Section 106(5) preserves the copyright holder’s exclusive right to publicly display her copyrighted work; a private display will not infringe on her copyright.The most natural reading of this dictates that there are two steps to find infringement of this display right, with the corresponding explanations guiding courts on both factors. Each definition serves those two separate purposes in the Act: the first defines what constitutes a display, i.e.requiring a copy, and the second explains how that display may be communicated to the public audience. The server test reflects that.
The Copyright Act must be read as a whole; strengthening the textualist argument are other statutory provisions. The Goldman court stated that the Perfect 10 court “collapsed” the display right into the reproduction right. The reproduction right provides copyright holders the right to reproduce the material object; in the simplest of terms, it is what most people think of when they hear the word “copy.”Often, the rights listed in Section 106 will overlap; this is one of those instances.The reproduction right protects just that: the right to reproduce, or copy, the copyrighted work. There is no further requirement for displaying the work, or to communicate that display to the public. The House Report explicitly provided that these work together.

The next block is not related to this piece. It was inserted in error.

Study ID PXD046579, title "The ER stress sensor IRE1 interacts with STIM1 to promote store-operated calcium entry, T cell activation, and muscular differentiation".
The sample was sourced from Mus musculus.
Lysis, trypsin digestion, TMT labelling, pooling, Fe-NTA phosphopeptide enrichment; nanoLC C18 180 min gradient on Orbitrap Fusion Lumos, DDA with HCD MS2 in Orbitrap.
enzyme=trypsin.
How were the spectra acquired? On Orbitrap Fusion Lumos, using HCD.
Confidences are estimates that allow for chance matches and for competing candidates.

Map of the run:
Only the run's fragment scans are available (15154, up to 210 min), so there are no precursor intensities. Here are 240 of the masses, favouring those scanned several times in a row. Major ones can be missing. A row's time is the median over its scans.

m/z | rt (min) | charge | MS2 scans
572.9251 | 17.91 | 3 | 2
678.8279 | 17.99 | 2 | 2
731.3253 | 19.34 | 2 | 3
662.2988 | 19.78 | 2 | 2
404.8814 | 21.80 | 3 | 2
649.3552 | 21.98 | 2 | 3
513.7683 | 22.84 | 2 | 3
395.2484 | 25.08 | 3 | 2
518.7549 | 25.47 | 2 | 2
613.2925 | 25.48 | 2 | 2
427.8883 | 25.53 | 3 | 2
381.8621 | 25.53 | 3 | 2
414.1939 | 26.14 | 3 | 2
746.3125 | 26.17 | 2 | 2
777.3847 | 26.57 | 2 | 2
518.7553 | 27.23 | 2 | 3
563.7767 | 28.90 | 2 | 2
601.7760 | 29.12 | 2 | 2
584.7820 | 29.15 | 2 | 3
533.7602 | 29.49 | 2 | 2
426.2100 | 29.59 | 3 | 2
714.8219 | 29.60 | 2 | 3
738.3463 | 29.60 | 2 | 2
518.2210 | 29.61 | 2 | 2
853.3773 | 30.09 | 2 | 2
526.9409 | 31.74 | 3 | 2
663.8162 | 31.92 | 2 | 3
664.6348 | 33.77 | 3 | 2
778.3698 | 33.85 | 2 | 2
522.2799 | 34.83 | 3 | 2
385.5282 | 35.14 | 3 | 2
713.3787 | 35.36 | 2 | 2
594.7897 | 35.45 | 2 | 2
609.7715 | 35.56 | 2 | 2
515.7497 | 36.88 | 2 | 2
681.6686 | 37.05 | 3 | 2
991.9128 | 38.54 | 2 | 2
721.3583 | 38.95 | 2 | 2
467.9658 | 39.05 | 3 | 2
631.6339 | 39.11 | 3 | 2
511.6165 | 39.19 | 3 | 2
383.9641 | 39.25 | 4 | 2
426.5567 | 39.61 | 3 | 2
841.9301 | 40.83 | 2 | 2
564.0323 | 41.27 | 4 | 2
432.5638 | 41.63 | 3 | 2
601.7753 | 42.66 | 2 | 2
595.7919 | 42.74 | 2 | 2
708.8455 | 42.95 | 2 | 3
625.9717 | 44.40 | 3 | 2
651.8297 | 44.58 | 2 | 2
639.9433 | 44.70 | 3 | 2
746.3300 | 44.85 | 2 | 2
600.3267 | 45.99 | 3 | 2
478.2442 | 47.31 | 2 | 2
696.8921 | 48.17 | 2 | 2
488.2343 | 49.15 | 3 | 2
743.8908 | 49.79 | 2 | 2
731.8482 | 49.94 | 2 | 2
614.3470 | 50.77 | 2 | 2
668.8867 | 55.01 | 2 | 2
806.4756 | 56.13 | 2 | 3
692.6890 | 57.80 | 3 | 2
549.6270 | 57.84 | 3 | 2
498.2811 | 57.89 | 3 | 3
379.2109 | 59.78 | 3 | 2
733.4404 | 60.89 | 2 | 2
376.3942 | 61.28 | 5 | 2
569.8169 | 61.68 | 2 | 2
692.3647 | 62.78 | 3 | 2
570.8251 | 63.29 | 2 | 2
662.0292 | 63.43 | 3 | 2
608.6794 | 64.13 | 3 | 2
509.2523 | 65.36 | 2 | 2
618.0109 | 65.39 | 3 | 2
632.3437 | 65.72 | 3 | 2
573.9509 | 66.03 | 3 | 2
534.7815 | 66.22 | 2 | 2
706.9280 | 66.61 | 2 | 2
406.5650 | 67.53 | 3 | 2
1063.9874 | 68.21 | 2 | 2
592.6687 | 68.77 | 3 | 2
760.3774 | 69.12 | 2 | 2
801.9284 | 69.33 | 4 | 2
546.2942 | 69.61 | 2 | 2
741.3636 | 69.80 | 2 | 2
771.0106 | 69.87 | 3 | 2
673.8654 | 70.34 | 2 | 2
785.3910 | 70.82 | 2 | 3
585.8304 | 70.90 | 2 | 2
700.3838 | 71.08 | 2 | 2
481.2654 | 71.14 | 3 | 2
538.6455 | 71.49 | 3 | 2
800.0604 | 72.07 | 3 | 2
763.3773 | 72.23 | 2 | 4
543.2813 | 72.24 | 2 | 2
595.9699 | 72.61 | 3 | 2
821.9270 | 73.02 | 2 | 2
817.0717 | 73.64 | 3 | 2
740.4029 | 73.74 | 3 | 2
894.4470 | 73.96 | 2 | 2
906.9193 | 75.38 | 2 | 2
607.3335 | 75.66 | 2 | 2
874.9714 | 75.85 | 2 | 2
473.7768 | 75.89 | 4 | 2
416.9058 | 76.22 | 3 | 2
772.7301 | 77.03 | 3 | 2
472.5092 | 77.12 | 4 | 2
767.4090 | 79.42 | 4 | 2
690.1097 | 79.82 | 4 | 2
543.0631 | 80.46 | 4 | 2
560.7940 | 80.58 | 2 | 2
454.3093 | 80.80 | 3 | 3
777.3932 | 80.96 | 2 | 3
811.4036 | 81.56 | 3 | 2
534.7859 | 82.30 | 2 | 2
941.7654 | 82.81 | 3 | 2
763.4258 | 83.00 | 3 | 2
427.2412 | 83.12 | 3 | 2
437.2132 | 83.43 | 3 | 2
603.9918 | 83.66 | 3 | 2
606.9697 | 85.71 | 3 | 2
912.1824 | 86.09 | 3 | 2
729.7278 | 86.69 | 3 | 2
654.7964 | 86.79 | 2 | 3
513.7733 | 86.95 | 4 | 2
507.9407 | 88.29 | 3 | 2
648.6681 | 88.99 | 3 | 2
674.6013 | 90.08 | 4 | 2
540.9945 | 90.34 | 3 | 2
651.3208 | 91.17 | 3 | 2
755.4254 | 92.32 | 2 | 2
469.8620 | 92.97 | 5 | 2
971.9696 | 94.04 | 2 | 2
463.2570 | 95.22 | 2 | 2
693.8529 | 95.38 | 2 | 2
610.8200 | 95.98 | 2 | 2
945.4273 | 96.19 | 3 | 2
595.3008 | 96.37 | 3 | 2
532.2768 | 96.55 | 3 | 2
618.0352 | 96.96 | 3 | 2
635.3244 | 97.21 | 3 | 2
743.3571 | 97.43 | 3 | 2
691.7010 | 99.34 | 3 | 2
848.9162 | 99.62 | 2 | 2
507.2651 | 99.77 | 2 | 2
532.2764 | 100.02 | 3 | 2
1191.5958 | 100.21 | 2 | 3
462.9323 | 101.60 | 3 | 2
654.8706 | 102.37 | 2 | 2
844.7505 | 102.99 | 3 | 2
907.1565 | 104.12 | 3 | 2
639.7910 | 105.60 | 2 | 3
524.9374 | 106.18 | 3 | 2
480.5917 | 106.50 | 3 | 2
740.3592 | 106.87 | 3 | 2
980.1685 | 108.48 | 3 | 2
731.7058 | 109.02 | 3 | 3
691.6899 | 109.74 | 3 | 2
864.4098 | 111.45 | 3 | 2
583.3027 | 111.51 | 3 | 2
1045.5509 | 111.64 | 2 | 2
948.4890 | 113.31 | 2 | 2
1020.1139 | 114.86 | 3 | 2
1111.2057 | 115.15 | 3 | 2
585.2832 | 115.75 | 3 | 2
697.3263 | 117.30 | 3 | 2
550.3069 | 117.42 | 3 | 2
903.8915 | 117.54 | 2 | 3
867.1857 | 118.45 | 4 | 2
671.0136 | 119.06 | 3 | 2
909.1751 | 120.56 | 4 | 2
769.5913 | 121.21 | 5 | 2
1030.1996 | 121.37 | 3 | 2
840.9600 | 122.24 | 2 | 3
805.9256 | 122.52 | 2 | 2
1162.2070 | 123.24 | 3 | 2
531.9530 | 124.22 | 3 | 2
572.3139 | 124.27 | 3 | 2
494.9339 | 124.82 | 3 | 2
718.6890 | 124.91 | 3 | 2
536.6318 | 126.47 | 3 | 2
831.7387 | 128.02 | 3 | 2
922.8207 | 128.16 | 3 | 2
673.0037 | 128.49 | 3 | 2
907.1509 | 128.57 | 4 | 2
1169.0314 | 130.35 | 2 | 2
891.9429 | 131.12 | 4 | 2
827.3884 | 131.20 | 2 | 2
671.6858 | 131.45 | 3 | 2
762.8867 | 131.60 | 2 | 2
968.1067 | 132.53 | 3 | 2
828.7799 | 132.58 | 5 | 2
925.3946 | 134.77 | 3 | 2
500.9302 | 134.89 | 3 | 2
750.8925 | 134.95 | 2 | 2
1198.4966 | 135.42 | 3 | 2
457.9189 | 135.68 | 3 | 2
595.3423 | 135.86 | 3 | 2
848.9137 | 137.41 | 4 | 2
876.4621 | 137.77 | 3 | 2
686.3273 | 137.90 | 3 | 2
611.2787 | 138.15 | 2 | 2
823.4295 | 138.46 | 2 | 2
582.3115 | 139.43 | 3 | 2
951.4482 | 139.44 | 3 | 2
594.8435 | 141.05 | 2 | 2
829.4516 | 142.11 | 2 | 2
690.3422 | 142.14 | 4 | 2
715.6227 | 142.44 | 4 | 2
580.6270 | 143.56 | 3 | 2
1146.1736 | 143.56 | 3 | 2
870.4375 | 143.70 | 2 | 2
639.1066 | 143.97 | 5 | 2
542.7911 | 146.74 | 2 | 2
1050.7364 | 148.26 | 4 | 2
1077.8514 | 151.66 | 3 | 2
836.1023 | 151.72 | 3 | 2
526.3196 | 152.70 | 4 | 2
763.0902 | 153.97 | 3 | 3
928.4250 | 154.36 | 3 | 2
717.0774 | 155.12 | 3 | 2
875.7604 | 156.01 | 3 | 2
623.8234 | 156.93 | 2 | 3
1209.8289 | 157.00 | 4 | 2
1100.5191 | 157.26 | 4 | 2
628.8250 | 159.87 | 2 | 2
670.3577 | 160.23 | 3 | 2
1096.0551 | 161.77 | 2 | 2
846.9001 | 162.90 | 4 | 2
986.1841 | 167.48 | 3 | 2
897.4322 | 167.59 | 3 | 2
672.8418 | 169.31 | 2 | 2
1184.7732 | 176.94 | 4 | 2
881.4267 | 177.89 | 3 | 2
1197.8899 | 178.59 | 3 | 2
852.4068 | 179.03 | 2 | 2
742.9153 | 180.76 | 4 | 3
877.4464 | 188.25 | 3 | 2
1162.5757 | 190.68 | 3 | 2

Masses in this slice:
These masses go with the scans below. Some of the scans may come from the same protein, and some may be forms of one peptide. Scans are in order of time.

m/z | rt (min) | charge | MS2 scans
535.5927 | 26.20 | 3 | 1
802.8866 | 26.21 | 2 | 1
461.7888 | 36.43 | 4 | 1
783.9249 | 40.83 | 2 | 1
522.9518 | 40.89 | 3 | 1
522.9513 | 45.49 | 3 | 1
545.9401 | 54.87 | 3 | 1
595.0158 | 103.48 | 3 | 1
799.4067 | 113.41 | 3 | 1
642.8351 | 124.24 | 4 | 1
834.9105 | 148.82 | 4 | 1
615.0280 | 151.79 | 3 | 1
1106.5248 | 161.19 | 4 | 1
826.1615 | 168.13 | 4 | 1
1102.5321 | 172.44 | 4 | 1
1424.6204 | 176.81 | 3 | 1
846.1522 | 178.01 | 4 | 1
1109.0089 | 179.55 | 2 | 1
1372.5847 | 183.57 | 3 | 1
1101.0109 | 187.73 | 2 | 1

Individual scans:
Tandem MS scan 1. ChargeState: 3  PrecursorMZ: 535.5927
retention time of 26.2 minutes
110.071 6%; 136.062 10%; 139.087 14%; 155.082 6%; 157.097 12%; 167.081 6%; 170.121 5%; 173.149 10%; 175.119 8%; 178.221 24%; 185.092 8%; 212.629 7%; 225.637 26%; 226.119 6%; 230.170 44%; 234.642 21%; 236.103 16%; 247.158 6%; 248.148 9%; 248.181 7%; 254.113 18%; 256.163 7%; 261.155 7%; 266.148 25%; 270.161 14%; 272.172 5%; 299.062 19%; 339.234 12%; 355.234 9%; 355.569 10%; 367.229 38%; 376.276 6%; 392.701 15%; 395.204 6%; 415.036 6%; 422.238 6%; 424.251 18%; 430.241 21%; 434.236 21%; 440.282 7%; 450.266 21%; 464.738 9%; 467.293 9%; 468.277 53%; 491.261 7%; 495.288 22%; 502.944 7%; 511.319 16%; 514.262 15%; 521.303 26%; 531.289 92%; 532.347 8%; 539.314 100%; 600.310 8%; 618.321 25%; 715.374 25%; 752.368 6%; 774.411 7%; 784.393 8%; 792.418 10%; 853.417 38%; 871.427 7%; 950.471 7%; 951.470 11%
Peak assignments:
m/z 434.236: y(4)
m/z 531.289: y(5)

The most natural reading of the Act favors application of the server test. The Act leads courts back to the statutory meaning of “display” by peppering that language into subsequent explanations of other terms found in the Act. The very basic, fundamental requirement to display a copyrighted work is that there be a copy of the work. Because the server test implements that first requirement, it is compatible with the plain language of the Act.